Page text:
When we hire a salesman, it is about three months on average before they ever touch the floor. 

How is the store growing? 

I'm a huge believer in you either grow or you die. And we're way too invested now to die. So growth is something we talk about in every meeting in the dealership, certainly manager meetings. 

We are constantly hiring. We're trying to hire more [business development center] people here; we are trying to hire more sales staff here, more techs, more service advisers. 

We've grown significantly every year, which is a blessing for us. We are not going to slow down. I am very blessed to have a lot of great employees right now. And so acquisitions certainly come to the forefront. If we could acquire some more dealerships to put these folks in and continue growth that way, it is certainly an option for us. 

You want to place bright employees in new roles? 

If we can keep developing those folks and keep the opportunities flowing, we'll definitely look at acquisitions. 

Would you acquire local stores? 

To wait for a store in your market could be a long wait. You try to keep your feelers out and let people know. But reality is, we need to look in the state and maybe even regionally. 

Is it harder for a smaller company to acquire dealerships, vs. giants such as AutoNation? 

A smaller group or certainly an individual dealer is at a little bit of a disadvantage, at least in the beginning. If you put yourself in the position of a seller, and this large group comes in, I think you think, "Large money, easy close." A single dealer comes in, and you need to make sure he has the money and the resources, and will there be a lot of headaches?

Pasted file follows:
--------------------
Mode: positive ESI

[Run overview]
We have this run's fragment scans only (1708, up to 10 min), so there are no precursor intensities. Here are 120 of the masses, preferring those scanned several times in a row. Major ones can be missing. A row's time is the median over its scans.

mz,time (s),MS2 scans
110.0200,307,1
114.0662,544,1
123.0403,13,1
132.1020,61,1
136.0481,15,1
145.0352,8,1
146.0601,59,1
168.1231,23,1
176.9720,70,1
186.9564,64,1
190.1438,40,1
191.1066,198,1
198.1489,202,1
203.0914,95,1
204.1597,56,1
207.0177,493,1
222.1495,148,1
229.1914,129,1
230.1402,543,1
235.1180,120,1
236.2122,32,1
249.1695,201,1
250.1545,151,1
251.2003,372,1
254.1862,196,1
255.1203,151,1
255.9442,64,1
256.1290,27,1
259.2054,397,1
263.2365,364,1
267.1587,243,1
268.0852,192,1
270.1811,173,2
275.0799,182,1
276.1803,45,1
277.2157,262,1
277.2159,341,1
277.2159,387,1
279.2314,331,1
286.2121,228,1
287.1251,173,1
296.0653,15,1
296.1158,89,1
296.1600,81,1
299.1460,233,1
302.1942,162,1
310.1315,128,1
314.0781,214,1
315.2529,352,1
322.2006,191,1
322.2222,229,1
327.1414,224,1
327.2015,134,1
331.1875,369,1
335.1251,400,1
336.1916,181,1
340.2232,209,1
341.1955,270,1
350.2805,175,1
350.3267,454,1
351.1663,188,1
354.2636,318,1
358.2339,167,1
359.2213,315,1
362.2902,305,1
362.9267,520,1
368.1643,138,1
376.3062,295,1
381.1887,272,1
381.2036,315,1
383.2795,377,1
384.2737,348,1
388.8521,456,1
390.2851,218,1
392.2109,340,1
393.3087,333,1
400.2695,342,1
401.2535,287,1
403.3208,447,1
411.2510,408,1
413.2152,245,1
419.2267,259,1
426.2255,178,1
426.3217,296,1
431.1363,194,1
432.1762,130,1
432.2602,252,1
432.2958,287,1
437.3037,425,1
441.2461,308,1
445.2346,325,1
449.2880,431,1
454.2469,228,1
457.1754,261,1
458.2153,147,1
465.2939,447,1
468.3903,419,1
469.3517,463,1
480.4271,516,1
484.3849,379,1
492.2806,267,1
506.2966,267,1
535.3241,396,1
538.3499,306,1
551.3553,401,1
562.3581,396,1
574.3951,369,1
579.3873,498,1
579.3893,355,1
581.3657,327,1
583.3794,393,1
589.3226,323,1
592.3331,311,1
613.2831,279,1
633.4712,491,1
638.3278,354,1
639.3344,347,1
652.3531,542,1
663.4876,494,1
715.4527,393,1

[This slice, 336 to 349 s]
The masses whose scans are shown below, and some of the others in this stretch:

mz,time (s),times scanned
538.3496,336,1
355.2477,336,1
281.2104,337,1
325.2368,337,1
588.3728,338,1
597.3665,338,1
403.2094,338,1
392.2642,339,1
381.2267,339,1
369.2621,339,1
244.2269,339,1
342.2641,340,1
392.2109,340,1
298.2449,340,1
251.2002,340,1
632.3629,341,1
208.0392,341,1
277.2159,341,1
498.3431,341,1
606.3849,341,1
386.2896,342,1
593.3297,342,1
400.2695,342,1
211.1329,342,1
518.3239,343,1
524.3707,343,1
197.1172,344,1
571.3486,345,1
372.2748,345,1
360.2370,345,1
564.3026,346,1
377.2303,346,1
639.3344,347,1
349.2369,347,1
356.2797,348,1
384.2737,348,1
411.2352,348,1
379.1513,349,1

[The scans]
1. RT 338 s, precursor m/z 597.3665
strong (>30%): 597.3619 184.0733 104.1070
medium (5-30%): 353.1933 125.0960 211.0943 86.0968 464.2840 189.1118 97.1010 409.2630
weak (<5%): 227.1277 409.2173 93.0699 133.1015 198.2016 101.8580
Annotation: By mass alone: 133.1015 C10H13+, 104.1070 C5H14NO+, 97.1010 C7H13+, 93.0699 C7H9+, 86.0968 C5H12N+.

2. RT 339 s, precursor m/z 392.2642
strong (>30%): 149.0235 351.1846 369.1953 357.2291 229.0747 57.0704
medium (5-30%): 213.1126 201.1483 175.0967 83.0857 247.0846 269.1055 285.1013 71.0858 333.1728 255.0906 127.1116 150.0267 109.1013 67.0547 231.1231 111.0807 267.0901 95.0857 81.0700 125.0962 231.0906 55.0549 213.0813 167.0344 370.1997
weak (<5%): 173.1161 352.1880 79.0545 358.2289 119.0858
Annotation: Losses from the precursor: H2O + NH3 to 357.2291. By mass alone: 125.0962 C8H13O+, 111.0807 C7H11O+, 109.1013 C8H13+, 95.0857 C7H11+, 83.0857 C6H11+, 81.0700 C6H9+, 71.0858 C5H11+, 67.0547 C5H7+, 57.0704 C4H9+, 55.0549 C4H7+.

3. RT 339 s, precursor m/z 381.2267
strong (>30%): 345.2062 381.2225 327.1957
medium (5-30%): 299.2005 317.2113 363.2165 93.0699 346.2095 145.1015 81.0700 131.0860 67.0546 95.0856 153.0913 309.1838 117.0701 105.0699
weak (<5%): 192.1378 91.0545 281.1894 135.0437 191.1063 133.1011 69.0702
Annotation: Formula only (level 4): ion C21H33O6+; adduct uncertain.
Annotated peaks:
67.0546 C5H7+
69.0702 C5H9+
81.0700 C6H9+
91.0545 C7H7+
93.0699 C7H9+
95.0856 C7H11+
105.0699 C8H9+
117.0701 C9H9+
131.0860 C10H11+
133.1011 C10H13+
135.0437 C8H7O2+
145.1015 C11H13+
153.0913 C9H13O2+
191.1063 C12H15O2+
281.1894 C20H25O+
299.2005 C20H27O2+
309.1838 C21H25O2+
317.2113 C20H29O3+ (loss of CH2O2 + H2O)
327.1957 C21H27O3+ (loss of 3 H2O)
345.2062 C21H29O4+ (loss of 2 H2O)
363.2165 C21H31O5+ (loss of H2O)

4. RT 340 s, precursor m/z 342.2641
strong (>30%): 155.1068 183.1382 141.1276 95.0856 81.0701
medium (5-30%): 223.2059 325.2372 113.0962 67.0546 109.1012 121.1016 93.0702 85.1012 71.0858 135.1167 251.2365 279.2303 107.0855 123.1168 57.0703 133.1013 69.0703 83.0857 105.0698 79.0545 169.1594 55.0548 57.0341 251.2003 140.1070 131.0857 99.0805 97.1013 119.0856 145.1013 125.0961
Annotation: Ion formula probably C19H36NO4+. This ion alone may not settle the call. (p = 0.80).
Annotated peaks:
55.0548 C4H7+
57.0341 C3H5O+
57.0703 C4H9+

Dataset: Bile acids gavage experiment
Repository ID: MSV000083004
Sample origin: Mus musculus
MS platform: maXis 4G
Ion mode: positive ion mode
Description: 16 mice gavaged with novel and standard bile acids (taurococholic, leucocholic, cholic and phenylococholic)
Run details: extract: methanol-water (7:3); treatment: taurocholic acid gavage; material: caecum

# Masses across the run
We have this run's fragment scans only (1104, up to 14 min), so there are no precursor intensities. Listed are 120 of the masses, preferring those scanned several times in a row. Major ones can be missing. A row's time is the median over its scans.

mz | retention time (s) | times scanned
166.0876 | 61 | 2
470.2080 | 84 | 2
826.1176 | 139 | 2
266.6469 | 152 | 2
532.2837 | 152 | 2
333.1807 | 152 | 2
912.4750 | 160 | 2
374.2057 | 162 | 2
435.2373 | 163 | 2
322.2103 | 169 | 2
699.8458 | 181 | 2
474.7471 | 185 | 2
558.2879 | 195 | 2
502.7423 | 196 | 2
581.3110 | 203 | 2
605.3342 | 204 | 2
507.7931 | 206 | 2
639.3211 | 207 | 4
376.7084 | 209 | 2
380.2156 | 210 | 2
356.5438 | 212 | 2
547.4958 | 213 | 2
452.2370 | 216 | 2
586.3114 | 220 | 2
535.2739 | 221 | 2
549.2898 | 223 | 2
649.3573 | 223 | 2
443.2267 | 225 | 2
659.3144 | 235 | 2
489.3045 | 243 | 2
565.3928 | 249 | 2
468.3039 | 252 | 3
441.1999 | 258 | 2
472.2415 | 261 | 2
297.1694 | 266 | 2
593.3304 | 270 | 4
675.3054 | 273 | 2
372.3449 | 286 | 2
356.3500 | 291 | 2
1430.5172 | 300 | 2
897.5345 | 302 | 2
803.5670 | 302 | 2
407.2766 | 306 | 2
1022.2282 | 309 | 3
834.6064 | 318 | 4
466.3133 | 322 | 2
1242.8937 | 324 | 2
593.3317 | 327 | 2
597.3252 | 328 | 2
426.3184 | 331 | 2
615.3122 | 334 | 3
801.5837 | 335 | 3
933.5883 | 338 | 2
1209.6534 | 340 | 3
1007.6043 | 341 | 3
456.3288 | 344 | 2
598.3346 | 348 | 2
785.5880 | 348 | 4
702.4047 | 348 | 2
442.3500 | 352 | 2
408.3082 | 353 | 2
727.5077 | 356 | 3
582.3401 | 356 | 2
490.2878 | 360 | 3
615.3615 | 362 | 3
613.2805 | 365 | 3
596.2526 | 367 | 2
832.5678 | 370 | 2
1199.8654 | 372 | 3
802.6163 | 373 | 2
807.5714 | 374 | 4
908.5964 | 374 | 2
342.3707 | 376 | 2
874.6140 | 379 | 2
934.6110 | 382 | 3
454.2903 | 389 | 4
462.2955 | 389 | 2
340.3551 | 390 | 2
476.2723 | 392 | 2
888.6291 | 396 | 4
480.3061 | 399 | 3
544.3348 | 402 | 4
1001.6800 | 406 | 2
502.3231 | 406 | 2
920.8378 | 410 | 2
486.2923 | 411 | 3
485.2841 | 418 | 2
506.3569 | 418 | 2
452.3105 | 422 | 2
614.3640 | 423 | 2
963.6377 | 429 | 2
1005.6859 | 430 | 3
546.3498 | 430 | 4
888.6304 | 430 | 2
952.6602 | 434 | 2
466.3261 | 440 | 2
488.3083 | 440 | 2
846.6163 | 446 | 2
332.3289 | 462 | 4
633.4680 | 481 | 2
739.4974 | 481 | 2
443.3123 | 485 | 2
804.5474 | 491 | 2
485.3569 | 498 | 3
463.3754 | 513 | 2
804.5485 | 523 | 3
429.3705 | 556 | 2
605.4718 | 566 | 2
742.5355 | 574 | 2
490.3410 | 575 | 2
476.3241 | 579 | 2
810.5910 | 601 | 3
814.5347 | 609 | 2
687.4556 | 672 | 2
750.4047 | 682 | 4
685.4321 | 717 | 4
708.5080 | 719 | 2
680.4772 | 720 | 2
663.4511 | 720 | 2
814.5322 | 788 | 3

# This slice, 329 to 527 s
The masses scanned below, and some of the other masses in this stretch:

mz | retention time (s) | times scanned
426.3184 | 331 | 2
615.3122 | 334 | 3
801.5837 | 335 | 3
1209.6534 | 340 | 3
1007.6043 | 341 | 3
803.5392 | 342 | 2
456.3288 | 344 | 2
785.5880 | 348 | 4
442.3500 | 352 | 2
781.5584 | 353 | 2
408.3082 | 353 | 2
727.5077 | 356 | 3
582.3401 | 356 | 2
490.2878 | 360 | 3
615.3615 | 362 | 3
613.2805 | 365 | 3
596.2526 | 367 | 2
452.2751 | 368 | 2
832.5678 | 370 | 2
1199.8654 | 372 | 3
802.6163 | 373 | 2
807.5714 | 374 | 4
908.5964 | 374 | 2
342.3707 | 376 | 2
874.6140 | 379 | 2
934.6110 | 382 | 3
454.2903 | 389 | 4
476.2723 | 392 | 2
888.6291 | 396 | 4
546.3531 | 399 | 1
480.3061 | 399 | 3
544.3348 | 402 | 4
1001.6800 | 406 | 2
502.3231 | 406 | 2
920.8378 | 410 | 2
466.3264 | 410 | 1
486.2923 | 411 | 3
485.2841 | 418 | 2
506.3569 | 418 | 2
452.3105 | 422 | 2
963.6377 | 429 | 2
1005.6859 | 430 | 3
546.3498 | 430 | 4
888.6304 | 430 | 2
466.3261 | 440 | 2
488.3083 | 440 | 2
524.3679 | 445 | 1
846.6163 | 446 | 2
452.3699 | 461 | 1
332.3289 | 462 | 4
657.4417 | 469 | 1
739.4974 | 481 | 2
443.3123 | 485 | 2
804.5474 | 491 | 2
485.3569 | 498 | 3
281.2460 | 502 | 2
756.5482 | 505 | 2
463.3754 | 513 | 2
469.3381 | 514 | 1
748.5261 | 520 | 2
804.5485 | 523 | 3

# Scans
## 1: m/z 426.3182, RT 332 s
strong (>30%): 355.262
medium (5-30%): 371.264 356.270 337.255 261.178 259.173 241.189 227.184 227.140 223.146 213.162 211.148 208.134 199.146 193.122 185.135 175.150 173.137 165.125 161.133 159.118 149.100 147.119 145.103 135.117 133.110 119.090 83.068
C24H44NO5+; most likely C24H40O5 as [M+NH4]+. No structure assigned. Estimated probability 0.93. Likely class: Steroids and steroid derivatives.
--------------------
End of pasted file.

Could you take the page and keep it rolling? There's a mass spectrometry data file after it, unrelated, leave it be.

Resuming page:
I don't think all of the large groups necessarily want every market in Iowa, or every market in the country for that matter. I think if sellers look at folks like me, that aren't a huge group yet, and give us a chance, [they will] realize we can close quick, we can come with the resources, and we might be a little bit easier to communicate with as opposed to a large organization.

The car wash is open to the public and also is used to prep sold vehicles. 

Was your new car wash part of the growth plan? 

No, it wasn't the original plan. One of the homes I purchased here, the folks decided they didn't want to sell. It happened to be right behind the dealership. So we had to actually move the whole dealership and then chop about 20 feet off so it could be 100 feet away from their residential property. 

Not only did I lose a couple of stalls, I lost my entire car wash or detail area in the original design. Property just next door came up for sale, so I bought it. 

Then I got to looking at the price of a car wash, just to run service cars through. After the investment, I'm like, "I want to build a real one, and I'm going to open it up to the public and sell car washes." 

I knew nothing about car washes. I actually went to a car wash convention and tried to learn all I could as quick as I could. That car wash turned out to be three functioning components. [First,] a 155-foot tunnel that we opened to the public and sell car washes, [plus] 17 free vacuums for customers to use. I built eight bays for detail. And of course, we needed a place for our lot attendants [to prep] a sold car. So we built two more wet bays and two more dry bays for the get-ready side. 

Can the car wash get consumers into the showroom or in for service? 

Certainly, we hope it complements each other. Someone goes in for a car wash and sees we have express oil changes, and they pull in and they have a great experience in our service, then hopefully they come back and purchase a car. [But] there is no brand loyalty to car washes. You have a dirty car; you want to go through [a wash].